high frequency trading

  • 09 Sep 2014 at 12:35 PM

‘Flash Boys’ Coming To A Courthouse Near You

When Michael Lewis declared that high-frequency trading had rigged the U.S. stock markets, it sounded to three law firms and several pension funds like the kind of thing you could sue over. And so they have. For it stands to reason that if the markets are rigged, someone or thing sue-able has rigged them. And, according to the law firms and pension funds (and, for good measure, Rhode Island’s capital, whose mayor just happens to be running for governor on something of an anti-Wall Street platform), the markets have rigged themselves. Read more »

A federal appeals court found that making Goldman angry is not a violation of federal law, freeing poor old Sergey so that he could face the same charges in state court. But making Ken Griffin angry? That’s a whole other story—one that could involve 20 years in prison for a plucky 26-year-old programmer who Citadel politely asked to stop downloading its secret sauce onto personal hard drives, but who kept doing it anyway. Read more »

It’s because he has to. Read more »

Until recently, like, say, this morning, Bill White headed the group that made headlines this week for fraud (allegedly lying to clients about high frequency trading, this and that). And, technically, he’s still got his job, though for the time being it will involve answering questions posed by Attorney General Eric Schneiderman, and not coming within 200 feet of clients. Obviously, CEO Antony Jenkins would prefer to fire White or at the very least spend an hour or so pelting him crumpets, since he really kind of put his boss in an awkward spot in light of the whole promise Jenkins made re: Barclays not being the kind of bank that does this kind of stuff anymore. But time and place, etc. Read more »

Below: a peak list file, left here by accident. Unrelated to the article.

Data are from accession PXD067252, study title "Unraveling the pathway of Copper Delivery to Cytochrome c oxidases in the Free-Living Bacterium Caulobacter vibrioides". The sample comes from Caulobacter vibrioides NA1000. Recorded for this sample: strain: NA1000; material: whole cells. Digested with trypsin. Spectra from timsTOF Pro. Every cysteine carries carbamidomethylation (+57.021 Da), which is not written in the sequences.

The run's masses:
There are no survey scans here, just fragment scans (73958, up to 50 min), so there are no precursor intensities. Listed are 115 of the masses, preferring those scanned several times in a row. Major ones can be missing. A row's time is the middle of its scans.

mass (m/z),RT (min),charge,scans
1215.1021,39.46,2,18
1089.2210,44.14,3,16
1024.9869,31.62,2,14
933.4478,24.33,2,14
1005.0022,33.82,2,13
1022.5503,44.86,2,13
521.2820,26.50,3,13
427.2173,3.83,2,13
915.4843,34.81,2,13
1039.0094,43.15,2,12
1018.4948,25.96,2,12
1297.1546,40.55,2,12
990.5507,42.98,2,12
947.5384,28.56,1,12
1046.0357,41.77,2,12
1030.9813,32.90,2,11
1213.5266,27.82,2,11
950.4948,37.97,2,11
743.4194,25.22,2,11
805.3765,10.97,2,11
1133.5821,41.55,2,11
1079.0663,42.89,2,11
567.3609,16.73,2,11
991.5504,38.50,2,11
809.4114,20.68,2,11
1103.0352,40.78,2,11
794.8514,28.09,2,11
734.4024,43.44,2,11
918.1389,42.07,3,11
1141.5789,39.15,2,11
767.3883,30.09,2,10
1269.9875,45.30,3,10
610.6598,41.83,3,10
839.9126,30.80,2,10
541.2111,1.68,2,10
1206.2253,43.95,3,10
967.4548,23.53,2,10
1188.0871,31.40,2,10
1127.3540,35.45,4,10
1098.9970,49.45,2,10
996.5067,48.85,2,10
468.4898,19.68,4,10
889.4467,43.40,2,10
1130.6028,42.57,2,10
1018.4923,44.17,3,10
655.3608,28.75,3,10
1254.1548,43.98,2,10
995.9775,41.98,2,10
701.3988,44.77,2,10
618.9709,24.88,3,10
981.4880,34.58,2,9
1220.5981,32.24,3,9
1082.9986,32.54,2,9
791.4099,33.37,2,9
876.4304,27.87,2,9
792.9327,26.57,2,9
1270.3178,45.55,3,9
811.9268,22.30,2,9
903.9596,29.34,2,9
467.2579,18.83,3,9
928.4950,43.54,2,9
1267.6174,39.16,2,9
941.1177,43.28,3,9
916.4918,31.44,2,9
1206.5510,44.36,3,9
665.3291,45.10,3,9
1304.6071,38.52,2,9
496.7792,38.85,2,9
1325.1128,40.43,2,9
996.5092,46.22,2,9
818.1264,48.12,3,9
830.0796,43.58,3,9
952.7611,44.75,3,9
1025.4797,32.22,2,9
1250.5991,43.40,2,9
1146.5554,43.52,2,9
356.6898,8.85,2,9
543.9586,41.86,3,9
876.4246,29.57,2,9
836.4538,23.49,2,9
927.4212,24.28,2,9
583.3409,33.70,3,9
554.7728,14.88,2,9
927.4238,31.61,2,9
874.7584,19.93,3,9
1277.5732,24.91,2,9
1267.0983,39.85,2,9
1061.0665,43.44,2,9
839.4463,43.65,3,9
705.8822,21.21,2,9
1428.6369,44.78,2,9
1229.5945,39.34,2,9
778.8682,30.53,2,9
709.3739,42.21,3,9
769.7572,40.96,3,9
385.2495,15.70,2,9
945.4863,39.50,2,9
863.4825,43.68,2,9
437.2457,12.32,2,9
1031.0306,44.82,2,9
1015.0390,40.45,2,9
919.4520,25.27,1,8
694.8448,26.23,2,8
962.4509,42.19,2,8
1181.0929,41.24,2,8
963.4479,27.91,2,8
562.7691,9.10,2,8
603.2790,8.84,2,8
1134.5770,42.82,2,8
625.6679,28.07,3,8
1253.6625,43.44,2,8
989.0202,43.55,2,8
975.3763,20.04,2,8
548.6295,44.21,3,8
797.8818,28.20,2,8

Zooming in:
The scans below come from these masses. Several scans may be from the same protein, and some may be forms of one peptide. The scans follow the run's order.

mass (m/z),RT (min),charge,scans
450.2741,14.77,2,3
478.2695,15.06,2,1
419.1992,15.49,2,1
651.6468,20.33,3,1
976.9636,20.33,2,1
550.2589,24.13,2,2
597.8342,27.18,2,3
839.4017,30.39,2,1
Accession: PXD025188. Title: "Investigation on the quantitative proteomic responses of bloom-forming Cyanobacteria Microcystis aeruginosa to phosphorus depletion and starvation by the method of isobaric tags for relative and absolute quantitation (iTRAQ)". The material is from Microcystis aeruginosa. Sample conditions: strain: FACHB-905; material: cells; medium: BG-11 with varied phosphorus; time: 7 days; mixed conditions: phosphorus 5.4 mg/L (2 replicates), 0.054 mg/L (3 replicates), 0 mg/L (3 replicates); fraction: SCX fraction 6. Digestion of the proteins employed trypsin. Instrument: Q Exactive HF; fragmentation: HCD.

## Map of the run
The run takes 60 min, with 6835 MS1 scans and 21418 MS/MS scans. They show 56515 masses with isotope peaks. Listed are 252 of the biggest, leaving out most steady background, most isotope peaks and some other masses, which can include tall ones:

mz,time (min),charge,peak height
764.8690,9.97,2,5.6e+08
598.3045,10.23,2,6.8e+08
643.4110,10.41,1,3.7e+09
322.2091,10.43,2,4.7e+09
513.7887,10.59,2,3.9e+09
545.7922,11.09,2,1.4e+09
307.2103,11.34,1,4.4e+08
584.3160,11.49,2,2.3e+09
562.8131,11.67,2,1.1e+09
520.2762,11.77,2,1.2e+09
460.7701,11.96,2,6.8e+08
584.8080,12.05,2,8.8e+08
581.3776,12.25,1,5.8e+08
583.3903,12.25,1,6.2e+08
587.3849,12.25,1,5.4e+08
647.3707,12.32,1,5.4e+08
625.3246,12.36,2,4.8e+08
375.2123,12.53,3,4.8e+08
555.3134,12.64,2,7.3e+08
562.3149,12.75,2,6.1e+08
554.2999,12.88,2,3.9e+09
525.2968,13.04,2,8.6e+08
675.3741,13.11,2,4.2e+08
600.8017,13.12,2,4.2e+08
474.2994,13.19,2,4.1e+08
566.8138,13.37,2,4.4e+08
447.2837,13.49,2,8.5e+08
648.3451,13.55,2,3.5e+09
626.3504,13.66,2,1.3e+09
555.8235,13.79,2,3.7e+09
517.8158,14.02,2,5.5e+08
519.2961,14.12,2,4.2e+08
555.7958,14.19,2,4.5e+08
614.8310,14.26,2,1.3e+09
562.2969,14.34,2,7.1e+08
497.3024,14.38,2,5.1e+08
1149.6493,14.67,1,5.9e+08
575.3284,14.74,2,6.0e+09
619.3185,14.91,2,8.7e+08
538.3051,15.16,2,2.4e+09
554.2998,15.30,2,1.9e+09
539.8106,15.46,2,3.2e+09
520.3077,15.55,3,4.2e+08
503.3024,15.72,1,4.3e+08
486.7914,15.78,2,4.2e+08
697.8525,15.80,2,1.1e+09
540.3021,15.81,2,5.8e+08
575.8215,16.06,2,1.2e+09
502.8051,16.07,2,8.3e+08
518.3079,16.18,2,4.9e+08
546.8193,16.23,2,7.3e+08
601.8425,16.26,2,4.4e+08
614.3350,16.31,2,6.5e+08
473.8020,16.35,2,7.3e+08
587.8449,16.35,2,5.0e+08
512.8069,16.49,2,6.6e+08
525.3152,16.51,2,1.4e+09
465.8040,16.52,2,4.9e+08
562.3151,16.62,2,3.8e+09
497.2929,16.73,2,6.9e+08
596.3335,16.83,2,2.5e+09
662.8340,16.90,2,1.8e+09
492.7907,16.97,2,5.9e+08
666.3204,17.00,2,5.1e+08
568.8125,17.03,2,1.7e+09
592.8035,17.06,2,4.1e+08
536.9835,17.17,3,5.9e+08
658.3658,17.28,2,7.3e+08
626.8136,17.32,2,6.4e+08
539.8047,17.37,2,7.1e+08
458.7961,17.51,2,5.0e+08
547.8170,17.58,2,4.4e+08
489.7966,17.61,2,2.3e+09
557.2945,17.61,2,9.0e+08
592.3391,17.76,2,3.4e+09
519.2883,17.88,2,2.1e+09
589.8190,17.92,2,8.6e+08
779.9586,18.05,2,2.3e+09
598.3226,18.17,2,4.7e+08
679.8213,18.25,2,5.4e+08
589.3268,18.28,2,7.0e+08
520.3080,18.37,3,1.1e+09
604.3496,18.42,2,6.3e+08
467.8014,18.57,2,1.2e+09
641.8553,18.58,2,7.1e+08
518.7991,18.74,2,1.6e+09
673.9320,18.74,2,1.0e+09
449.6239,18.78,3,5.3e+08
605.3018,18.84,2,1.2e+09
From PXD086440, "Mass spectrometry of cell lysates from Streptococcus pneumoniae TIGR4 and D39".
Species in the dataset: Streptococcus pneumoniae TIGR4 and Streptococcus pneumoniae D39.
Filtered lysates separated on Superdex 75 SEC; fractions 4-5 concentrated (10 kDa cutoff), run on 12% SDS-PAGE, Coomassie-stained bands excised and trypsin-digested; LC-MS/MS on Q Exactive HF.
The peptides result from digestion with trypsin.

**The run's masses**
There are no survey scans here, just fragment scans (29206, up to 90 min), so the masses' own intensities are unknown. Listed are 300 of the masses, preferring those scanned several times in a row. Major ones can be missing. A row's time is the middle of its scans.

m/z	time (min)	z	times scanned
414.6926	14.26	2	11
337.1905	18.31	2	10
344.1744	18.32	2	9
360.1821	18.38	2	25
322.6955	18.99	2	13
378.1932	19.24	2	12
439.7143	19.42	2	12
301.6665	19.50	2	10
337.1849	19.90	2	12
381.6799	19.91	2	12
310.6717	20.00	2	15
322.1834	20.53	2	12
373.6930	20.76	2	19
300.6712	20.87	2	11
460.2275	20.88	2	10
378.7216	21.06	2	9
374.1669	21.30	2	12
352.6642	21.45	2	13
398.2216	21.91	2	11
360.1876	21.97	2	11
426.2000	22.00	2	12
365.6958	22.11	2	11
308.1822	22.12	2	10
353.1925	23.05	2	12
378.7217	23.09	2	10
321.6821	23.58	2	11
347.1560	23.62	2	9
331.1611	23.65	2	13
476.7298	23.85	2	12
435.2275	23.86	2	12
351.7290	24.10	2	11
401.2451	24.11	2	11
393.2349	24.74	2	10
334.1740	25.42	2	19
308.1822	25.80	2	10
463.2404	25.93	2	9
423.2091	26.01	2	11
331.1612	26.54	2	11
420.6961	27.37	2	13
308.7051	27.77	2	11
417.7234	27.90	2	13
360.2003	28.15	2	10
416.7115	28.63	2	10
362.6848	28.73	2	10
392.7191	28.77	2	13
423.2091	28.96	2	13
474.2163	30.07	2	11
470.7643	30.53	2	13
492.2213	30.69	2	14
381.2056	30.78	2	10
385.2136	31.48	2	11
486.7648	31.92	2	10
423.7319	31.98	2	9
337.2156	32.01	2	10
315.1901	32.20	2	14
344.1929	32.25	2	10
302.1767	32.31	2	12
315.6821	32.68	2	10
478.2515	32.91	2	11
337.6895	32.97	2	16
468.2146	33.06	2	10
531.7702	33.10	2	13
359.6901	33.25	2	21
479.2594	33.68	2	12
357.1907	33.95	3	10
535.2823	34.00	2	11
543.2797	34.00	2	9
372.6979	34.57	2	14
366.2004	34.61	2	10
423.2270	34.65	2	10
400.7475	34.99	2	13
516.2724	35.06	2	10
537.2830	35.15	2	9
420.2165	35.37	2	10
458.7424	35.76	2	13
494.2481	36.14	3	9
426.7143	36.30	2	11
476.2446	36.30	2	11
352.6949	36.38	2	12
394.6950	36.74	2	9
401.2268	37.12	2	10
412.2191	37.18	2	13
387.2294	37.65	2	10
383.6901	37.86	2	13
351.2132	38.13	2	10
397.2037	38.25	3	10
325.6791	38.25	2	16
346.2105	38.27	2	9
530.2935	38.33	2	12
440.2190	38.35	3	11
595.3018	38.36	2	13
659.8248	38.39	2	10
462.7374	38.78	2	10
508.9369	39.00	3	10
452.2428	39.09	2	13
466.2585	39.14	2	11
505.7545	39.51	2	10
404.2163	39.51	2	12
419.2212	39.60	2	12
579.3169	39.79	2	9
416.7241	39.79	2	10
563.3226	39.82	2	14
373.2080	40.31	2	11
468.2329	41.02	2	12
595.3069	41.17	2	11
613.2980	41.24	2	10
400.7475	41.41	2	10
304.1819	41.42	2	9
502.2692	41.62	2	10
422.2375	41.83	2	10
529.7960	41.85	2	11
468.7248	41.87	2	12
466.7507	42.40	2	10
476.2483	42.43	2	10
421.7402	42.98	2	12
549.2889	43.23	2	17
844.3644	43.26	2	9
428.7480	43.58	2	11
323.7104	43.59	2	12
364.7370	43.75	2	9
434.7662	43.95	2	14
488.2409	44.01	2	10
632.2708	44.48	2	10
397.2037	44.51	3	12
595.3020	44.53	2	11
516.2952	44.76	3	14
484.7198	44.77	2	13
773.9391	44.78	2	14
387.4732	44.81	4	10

Antony Jenkins, promoted to run Barclays Plc after the Libor scandal, pledged to overhaul the bank’s culture, committing to values of integrity and respect. Allegations of fraud on his watch are undermining his plan. Barclays lied to customers and masked the role of high-frequency traders as it sought to boost revenue at one of Wall Street’s largest private trading venues, New York Attorney General Eric Schneiderman said in a civil complaint filed June 25. He cited a pattern of misleading and false representations that went on as recently as April. The first allegations of new misconduct since Jenkins was named chief executive officer of the London-based bank in August 2012 mark a setback in his efforts to break with the past and sent shares plunging the most since he took over. A hit to the reputation of the Barclays LX dark pool also would hinder Jenkins’s effort to turn around the firm’s investment bank by focusing on equities. [Bloomberg]

Chad Johnson, head of New York’s Investor Protection Bureau, told a conference today that while Attorney General Eric Schneiderman examines trading practices, Wall Street should help by suggesting ways to change for the better. It would be a mistake to think concerns about stock-market fairness are just bad publicity or extreme language used by critics, he said…He welcomed moves by some dark pools to make certain regulatory filings public. He said he hopes high-frequency trading firms and dark-pool operators “will engage in some soul-searching and step forward with ideas about how certain practices ought to be curtailed and reformed for the better.” [Bloomberg]

The government wants to make sure that the Elect are remaining on a righteous path. Read more »